At this time of year, it’s tough to make movie-going decisions. There are a lot of “major” movies that I still haven’t found time for—Adaptation
, The Hours
, Lord of the Rings
, etc. I feel weird describing them as “major,” because much as I want to see Adaptation
(the intense, fabulous inventiveness of Being John Malkovich
a place in anyone’s calendar), and as curious as I am about The Hours
, if only to discuss them with Oscar-obsessed buddies, I’m just not terribly excited by “big” movies. I’m sure snobbery’s a big part of it, but given the schlock that earns Oscar statuettes year after year, snobbery’s probably a healthy response.
I rehearsed all this as I looked at the movie section of the paper (a nice image, but you know
I made my selections online!). All those award-bait movies are going to be around until the big show—or at least until the nominations come out. Meanwhile, there were two interesting-looking movies that will probably enjoy only a brief stay in Seattle.
So, on Sunday I went to the Varsity to see Intacto
. The movie had been on my radar for a while. I’d seen previews for it in Spain back in fall 2001, but I couldn’t get a good sense of what it was about. Then when trailers started to show up here in Seattle, I was even more confused. I recognized Spanish actors, but everyone seemed to be speaking English.
Well, I needn’t have worried. The movie was excellent. Yes, it begins with a lot of English, but it’s very definitely a Spanish movie, with the lovely combination of visceral excitement and cerebral resonance that so often entails. (I was really impressed that Tony Scott made this point in his New York Times review
of the film.) The lead actor is Leonardo Sbaraglia, an Argentine actor who was great in Marcelo Piñeyro’s Plata Quemada
and Caballos Salvajes
, but he’s totally convincing as a lisping Spaniard.
It’s the sort of movie that I want to be very careful not to spoil for anyone; I certainly don’t want to give anyone an excuse not to see it, but without divulging more than the trailer gives away, the movie’s theme is luck. What makes some people especially lucky—Holocaust survivors, the people who walk away from plane or car crashes or earthquakes while everyone else dies. Is survival really a positive thing? Can you control your luck? Who does it belong to? Can you take away someone else’s good fortune? Is there anything you can do to tip the odds in your favor? Is there a difference between luck and fearlessness?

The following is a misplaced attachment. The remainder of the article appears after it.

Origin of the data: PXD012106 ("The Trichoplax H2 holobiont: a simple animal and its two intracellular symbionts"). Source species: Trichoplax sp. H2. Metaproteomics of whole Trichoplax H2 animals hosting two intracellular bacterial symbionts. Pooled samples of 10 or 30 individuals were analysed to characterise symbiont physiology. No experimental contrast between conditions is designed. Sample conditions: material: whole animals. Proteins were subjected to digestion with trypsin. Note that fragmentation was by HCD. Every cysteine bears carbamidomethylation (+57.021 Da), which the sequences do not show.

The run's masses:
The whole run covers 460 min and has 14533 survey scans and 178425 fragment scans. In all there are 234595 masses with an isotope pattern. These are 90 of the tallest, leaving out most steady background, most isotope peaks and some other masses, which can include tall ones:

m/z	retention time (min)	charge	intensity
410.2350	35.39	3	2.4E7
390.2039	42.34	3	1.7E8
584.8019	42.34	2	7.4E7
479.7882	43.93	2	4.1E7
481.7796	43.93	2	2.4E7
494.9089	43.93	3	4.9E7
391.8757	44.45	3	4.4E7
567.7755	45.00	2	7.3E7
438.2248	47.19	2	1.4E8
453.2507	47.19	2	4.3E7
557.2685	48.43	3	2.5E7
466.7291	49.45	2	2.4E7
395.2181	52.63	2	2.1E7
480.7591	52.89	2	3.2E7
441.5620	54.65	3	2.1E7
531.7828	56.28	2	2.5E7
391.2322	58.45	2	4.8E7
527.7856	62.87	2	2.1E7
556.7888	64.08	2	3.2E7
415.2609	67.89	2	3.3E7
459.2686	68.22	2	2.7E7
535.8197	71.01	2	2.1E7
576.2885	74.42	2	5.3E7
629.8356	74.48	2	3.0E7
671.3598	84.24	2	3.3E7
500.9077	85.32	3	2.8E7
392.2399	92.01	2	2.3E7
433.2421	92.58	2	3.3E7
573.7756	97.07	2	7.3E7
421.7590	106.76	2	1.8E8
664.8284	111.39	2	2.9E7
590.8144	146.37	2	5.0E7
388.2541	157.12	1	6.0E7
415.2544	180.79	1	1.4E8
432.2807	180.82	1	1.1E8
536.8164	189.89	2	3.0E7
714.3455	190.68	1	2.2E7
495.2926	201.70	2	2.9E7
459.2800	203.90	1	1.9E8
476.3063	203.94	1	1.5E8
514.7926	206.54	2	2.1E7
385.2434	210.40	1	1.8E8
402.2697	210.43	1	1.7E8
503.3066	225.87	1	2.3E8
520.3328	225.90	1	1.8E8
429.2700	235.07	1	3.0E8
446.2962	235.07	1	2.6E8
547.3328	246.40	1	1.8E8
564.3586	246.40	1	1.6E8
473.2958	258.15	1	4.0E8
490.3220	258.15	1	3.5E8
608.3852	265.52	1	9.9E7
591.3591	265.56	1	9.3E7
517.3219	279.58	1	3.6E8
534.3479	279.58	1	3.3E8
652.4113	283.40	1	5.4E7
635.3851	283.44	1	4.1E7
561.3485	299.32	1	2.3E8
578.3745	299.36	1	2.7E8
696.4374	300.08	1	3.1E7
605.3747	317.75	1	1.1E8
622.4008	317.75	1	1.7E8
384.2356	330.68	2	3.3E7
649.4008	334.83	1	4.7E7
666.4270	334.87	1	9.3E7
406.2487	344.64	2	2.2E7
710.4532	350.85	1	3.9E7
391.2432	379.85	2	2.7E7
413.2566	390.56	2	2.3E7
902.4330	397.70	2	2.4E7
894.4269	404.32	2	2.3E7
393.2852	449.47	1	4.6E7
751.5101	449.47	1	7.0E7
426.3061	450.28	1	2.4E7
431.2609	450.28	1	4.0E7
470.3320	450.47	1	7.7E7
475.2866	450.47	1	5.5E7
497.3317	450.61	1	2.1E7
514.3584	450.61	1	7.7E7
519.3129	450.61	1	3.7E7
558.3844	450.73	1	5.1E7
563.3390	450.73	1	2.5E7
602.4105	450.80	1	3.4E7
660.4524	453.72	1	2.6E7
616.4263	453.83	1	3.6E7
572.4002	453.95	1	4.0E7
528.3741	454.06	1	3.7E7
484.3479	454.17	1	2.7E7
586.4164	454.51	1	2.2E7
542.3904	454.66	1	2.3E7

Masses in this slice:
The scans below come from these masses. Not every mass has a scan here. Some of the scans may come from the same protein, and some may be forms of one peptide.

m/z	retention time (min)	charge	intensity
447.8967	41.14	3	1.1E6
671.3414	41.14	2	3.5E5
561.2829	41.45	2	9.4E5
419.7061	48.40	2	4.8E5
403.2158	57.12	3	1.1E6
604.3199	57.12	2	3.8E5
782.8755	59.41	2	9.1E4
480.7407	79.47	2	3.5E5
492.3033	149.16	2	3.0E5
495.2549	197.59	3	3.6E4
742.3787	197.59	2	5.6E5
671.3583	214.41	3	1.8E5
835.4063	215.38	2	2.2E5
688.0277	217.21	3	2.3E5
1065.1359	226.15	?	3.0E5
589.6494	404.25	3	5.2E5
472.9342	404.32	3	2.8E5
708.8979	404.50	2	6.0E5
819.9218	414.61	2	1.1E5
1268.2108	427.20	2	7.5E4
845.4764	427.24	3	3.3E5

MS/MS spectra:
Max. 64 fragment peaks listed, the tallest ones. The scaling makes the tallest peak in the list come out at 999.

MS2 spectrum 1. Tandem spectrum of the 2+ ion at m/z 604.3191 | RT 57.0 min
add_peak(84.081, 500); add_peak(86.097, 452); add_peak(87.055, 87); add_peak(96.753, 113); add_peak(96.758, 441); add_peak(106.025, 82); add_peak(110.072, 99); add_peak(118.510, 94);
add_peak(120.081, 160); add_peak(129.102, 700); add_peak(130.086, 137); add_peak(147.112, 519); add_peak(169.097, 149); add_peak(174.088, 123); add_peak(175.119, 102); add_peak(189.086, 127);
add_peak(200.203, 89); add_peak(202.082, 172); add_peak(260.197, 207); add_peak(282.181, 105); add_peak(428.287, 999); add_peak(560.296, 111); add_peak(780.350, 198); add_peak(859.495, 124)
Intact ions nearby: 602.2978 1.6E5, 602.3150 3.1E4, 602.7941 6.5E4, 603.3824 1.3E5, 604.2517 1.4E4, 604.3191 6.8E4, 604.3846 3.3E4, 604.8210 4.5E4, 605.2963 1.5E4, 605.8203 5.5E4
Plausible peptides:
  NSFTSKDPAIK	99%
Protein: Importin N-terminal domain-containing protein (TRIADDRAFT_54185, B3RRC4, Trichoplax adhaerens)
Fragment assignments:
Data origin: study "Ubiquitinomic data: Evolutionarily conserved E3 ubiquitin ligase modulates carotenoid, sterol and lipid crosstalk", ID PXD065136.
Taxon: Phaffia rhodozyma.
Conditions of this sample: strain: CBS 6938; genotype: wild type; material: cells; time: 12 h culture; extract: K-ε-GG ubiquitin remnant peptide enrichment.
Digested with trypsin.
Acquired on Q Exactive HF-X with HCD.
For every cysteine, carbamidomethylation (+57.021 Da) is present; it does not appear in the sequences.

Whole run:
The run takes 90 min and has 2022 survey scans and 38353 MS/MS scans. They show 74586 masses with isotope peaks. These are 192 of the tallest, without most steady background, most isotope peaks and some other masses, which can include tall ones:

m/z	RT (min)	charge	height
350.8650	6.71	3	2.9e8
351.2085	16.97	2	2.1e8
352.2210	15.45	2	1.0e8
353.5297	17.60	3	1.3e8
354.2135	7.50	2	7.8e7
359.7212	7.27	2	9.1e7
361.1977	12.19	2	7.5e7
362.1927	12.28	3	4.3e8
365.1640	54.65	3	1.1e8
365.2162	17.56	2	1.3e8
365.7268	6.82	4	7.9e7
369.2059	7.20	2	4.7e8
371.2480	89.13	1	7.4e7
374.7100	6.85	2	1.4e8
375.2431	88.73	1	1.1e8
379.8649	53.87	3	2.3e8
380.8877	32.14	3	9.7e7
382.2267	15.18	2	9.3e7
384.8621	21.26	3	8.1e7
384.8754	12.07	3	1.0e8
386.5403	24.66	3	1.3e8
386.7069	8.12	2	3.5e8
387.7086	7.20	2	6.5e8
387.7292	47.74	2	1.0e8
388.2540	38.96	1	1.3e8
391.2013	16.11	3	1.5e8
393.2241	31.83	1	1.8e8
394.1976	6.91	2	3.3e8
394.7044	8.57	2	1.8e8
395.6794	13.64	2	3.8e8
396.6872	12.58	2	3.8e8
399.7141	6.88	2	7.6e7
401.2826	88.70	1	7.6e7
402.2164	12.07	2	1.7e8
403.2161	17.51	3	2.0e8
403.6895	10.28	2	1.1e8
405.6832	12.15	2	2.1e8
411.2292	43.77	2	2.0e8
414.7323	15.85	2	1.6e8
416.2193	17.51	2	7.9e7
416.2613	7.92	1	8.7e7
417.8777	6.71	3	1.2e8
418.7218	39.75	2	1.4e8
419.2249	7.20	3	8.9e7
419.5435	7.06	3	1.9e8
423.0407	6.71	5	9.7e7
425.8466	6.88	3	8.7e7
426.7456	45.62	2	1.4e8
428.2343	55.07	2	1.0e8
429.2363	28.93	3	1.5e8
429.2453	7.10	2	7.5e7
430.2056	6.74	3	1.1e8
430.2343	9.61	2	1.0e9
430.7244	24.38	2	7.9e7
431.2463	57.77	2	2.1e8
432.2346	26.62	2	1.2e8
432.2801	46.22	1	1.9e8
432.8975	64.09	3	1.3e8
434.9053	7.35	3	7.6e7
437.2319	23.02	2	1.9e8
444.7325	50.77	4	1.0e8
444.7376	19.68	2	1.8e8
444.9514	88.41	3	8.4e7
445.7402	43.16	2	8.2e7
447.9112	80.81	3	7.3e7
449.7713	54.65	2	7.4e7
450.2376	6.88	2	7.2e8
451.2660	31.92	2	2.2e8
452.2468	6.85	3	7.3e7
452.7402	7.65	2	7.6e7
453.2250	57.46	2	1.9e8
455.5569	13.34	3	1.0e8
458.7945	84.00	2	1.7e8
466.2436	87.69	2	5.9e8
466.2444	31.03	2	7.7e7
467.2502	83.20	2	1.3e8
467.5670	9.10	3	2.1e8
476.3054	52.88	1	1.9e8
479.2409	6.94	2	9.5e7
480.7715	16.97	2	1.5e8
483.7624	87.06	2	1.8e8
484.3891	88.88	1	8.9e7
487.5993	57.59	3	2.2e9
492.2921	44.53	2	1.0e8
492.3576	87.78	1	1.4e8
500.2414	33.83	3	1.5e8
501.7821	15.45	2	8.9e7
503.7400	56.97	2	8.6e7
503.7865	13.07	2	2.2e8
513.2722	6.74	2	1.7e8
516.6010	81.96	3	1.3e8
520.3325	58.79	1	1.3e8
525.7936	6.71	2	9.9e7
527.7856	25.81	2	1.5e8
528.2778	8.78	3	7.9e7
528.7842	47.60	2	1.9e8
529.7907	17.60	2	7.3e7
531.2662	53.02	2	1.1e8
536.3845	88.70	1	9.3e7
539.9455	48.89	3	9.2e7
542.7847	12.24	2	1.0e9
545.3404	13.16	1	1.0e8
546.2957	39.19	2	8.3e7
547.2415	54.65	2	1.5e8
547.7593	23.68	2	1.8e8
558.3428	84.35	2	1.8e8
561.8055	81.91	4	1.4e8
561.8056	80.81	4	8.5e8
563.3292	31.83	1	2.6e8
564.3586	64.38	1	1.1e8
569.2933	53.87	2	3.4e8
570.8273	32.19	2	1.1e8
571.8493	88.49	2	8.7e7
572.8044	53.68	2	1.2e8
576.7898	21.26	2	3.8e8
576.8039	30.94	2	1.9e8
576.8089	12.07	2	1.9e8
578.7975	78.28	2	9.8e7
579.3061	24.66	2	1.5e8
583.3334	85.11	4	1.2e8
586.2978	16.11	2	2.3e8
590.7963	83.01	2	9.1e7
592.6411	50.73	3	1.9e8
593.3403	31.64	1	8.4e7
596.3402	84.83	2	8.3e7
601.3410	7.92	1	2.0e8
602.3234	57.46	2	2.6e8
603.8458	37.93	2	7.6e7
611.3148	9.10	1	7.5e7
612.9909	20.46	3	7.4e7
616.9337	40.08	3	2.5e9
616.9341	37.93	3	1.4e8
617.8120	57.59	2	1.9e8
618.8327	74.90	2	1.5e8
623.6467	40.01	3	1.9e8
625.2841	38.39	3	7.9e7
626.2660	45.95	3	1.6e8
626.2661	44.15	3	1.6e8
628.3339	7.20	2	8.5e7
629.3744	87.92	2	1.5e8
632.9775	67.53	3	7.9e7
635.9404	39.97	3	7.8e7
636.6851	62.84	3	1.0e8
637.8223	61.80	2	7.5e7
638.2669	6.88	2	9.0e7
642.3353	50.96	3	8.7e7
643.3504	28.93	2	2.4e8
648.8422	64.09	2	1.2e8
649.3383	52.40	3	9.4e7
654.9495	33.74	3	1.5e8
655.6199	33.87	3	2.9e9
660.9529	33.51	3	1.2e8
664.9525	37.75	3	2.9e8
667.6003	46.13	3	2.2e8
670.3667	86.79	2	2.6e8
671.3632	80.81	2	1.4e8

Amid all these philosophical koans (and the director, Juan Carlos Fresnadillo, does a great job of posing the questions without diffusing the film’s impressive momentum), there’s a wonderfully inventive series of competitions, where a series of lucky men and women (they must prove their good fortune to gain entry) test their luck. The contests are bizarre, tense (because the audience—like some of the competitors—never really knows what’s coming next), dangerous, and exhilarating. And at the end (and the beginning) of the circuit is the “god of chance,” played by Max Von Sydow, a man of mystery who seems to live at the end of the world. (Actually, it’s the otherworldy lava landscape of Tenerife.) Oh, and there’s also a cop involved. And you know she’s lucky too.
is smart and exciting and fun, and it'll induce more people to buy Polaroid cameras than any movie since Memento